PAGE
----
Investment Accounting by the Acquiring Company 90 Internal Investment Accounting Alternatives—The Equity Method, Initial Value Method, and Partial Equity Method 91
Subsequent Consolidation—Investment Recorded by the Equity Method 92 Acquisition Made during the Current Year 92 Determination of Consolidated Totals 94 Consolidation Worksheet 96 Consolidation Subsequent to Year of Acquisition—Equity Method 98
Subsequent Consolidations—Investment Recorded Using Initial Value or Partial Equity Method 103 Acquisition Made during the Current Year 103 Consolidation Subsequent to Year of Acquisition—Initial Value and Partial Equity Methods 107
Discussion Question 111 xvii
Discussion Question: How Does a Company Really Decide Which Investment Method to Apply? 112 Excess Fair Value Attributable to Subsidiary Long-Term Debt: Post-Acquisition Procedures 113 Goodwill Impairment 115 Assigning Goodwill to Reporting Units 116 Qualitative Assessment Option 116 Testing Goodwill for Impairment 117 Illustration—Accounting and Reporting for a Goodwill Impairment Loss 118 Reporting Units with Zero or Negative Carrying Amounts 119 Goodwill Impairment Simplified—Proposed Accounting Standards Update (ASU) 119 Comparisons with International Accounting Standards 120
Amortization and Impairment of Other Intangibles 121 Contingent Consideration 122 Accounting for Contingent Consideration in Business Combinations 122
Summary 123 Appendix Private Company Accounting for Business Combinations 127
Chapter Four Consolidated Financial Statements and Outside Ownership 155 Consolidated Financial Reporting in the Presence of a Noncontrolling Interest 156 Subsidiary Acquisition-Date Fair Value in the Presence of a Noncontrolling Interest 157
Discussion Question 158 Allocating Consolidated Net Income to the Parent and Noncontrolling Interest 161
Partial Ownership Consolidations (Acquisition Method) 162 Illustration—Partial Acquisition with No Control Premium 162 Illustration—Partial Acquisition with Control Premium 170 Effects Created by Alternative Investment Methods 174
Revenue and Expense Reporting for Midyear Acquisitions 175 Consolidating Postacquisition Subsidiary Revenue and Expenses 175 Acquisition Following an Equity Method Investment 177
Step Acquisitions 177 Control Achieved in Steps—Acquisition Method 177 Example: Step Acquisition Resulting in Control—Acquisition Method 177 Worksheet Consolidation for a Step Acquisition (Acquisition Method) 179 Example: Step Acquisition Resulting after Control Is Obtained 181
Discussion Question: Does GAAP Undervalue PostControl Stock Acquisitions? 182
Parent Company Sales of Subsidiary Stock—Acquisition Method 182 Cost-Flow Assumptions 184 Accounting for Shares That Remain 184
Comparisons with International Accounting Standards 184 Summary 185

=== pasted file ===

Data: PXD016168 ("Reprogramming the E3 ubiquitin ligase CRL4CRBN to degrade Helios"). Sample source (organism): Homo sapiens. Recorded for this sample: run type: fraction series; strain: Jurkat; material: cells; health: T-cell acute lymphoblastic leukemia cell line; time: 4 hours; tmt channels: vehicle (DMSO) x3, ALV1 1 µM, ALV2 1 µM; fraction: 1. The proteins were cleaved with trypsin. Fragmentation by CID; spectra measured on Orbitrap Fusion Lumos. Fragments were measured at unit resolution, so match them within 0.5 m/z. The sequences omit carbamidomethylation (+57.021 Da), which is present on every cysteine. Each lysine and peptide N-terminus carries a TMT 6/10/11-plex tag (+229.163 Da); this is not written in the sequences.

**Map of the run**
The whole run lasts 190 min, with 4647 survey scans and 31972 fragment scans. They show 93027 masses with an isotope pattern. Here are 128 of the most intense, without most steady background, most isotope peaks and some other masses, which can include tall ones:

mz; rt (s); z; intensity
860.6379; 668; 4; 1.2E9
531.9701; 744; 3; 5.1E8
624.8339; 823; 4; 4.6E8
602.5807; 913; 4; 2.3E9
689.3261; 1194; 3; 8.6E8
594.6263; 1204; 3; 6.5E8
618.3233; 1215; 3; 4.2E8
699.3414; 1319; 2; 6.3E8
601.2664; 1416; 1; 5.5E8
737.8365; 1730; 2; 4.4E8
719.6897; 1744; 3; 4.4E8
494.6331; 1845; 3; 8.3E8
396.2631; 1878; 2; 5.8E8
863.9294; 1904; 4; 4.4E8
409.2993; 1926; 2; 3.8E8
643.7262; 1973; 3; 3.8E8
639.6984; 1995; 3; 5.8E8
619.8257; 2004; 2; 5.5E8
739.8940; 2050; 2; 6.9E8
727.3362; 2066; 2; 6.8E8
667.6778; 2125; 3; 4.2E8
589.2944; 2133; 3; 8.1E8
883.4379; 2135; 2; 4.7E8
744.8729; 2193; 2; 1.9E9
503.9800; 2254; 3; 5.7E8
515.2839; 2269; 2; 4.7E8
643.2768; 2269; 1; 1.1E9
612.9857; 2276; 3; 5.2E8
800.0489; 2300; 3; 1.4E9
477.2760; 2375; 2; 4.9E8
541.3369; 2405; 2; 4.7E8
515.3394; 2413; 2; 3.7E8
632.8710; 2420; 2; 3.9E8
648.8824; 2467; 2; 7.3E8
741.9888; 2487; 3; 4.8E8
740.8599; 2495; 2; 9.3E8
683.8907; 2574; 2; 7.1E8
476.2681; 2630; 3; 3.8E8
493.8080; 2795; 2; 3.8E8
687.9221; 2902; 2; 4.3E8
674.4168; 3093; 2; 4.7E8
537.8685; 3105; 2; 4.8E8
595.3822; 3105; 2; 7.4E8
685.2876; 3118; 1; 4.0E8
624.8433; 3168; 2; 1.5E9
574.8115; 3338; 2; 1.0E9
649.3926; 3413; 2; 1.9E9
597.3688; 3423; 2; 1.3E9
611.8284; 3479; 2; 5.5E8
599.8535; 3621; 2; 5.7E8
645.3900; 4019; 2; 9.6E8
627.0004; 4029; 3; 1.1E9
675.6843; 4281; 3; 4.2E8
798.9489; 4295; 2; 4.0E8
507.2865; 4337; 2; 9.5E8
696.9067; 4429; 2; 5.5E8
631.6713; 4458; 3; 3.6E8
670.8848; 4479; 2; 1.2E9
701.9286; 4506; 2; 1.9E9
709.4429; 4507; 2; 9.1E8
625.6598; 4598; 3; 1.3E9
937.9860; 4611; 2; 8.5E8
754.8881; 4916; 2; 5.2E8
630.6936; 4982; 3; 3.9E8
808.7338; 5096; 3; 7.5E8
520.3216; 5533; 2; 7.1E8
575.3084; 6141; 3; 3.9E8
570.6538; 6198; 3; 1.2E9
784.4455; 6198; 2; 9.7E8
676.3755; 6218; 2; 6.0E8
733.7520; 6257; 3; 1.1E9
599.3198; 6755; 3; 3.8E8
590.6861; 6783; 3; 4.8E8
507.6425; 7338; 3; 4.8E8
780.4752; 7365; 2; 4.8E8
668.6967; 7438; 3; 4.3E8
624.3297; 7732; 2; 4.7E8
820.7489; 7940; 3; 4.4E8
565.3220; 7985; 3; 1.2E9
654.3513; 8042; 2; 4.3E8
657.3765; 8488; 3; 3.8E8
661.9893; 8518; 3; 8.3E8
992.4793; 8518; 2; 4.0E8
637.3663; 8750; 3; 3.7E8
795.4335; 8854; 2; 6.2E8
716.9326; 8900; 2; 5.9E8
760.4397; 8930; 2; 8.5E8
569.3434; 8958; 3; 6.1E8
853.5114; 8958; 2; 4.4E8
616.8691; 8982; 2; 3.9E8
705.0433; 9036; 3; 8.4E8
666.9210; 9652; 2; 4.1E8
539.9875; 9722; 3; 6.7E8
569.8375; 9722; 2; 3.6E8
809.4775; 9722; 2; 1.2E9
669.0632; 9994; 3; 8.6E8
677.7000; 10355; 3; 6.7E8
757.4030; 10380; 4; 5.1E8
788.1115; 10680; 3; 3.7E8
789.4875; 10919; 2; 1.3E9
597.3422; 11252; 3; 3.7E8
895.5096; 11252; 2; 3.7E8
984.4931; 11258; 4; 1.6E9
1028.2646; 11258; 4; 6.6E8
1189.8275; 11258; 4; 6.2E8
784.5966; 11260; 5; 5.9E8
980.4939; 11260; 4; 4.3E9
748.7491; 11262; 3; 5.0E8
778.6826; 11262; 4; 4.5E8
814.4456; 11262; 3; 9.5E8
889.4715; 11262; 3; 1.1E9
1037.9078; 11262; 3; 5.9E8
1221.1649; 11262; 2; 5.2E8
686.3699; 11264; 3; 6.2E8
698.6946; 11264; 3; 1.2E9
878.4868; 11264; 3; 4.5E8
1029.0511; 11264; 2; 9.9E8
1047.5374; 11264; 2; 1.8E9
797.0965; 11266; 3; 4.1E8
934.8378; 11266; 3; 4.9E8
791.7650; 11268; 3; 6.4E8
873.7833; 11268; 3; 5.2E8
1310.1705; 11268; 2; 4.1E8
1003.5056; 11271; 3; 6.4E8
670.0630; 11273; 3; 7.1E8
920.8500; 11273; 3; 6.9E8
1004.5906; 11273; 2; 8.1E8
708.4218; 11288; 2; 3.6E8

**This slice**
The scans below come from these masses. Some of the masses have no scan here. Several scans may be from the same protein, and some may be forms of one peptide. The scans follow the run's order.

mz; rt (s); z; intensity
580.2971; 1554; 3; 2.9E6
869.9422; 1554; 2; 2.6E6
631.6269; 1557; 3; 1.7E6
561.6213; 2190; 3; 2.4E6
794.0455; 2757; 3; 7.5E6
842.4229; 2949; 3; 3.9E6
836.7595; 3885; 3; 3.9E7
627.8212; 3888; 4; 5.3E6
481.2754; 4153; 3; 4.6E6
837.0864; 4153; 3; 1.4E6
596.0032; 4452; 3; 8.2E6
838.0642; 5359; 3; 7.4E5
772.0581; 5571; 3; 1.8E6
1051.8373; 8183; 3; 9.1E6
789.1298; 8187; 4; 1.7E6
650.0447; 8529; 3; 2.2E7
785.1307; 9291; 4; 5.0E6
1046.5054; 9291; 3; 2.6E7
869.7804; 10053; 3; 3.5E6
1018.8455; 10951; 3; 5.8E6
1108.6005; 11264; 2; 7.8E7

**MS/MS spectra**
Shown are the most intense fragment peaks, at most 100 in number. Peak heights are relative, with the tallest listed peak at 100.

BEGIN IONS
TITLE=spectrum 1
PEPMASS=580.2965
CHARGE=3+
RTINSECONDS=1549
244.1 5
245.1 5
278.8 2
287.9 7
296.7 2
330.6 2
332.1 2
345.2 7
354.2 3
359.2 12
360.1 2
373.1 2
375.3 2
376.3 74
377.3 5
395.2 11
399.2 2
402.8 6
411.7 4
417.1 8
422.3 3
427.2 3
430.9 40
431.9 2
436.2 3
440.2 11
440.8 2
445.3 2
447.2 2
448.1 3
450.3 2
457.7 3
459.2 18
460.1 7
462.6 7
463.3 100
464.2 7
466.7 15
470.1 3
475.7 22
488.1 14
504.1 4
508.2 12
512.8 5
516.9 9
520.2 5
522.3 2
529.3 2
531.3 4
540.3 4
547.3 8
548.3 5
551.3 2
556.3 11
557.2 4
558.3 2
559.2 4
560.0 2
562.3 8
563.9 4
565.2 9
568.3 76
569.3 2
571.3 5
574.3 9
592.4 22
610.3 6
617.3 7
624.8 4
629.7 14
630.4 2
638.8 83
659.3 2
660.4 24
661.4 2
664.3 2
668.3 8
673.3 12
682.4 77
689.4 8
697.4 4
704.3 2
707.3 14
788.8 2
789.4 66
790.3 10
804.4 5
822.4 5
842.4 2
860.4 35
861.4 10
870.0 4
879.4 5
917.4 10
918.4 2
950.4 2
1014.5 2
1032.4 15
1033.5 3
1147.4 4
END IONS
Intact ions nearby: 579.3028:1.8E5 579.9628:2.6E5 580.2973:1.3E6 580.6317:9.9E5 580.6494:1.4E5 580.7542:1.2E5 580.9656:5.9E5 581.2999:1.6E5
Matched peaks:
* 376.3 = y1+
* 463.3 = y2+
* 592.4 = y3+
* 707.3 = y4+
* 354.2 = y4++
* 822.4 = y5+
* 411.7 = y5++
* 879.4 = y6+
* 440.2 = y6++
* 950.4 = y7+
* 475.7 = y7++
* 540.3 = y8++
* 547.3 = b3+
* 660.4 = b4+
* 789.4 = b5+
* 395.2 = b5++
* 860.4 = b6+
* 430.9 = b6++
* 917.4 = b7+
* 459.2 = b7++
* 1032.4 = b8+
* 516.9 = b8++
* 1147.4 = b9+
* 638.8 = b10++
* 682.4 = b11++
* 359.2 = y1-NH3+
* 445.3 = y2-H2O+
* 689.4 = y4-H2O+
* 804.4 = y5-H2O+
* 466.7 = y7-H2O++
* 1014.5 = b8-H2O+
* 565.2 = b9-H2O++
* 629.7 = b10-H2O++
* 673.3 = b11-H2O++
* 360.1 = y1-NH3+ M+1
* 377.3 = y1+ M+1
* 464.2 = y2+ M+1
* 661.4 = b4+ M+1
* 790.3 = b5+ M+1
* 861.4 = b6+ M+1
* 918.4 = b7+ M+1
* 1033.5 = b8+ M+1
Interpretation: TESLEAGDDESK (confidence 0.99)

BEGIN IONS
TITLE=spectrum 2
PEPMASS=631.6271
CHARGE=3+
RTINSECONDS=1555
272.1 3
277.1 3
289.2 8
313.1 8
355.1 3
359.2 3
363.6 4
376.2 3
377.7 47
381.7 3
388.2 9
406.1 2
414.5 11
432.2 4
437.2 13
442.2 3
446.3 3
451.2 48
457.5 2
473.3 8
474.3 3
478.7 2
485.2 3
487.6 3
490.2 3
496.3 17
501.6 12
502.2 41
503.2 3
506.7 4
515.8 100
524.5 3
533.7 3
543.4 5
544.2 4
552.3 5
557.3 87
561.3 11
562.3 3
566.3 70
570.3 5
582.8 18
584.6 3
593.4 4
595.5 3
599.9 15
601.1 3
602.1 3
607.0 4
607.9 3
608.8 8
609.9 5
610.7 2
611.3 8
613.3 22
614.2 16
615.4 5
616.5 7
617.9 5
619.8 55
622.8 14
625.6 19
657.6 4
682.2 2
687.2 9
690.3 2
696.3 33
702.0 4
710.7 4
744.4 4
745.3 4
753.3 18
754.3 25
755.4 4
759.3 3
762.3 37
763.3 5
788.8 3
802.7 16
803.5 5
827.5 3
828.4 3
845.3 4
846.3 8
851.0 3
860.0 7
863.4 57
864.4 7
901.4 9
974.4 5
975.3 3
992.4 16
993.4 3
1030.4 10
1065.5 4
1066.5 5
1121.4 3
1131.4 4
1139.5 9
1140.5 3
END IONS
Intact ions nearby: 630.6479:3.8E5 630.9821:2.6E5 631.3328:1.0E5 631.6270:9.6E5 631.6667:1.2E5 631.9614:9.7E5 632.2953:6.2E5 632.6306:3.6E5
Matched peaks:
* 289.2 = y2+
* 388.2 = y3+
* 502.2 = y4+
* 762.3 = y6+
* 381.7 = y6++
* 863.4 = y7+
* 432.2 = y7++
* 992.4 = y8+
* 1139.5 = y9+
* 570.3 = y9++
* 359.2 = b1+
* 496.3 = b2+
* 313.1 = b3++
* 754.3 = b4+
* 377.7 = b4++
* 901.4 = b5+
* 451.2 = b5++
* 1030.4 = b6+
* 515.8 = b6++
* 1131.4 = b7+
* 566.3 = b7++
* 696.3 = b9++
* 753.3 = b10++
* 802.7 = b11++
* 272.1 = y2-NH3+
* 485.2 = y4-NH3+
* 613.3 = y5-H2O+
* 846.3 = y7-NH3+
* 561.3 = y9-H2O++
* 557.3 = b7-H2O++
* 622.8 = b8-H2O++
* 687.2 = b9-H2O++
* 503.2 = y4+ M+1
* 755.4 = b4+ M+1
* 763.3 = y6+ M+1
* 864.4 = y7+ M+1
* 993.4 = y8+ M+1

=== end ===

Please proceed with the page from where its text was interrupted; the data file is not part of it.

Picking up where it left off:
Chapter Five Consolidated Financial Statements— Intra-Entity Asset Transactions 211 Intra-Entity Inventory Transfers 212 The Sales and Purchases Accounts 212 Intra-Entity Gross Profit—Year of Transfer (Year 1) 213
Discussion Question: Earnings Management 214 Intra-Entity Gross Profit—Year Following Transfer (Year 2) 215 Intra-Entity Gross Profit—Effect on Noncontrolling Interest 217 Intra-Entity Inventory Transfers Summarized 218 Intra-Entity Inventory Transfers Illustrated: Parent Uses Equity Method 219 Effects of Alternative Investment Methods on Consolidation 227
Discussion Question: What Price Should We Charge Ourselves? 230 Intra-Entity Land Transfers 232 Accounting for Land Transactions 232 Eliminating Intra-Entity Gains—Land Transfers 232 Recognizing the Effect on Noncontrolling Interest—Land Transfers 234
Intra-Entity Transfer of Depreciable Assets 234 Deferral and Subsequent Recognition of Intra-Entity Gains 235 Depreciable Asset Intra-Entity Transfers Illustrated 235 Years Following Downstream Intra-Entity Depreciable Asset Transfers—Parent Uses Equity Method 238 Effect on Noncontrolling Interest—Depreciable Asset Transfers 239
Chapter Six Variable Interest Entities, Intra-Entity Debt, Consolidated Cash Flows, and Other Issues 261 Consolidation of Variable Interest Entities 261 What Is a VIE? 262 Consolidation of Variable Interest Entities 263 Procedures to Consolidate Variable Interest Entities 267 Consolidation of a Primary Beneficiary and VIE Illustrated 268
Comparisons with International Accounting Standards 271 Intra-Entity Debt Transactions 272
Acquisition of Affiliate’s Debt from an Outside Party 273 Accounting for Intra-Entity Debt Transactions—Individual Financial Records 273 Effects on Consolidation Process 275 Assignment of Retirement Gain or Loss 276 Intra-Entity Debt Transactions—Years Subsequent to Effective Retirement 276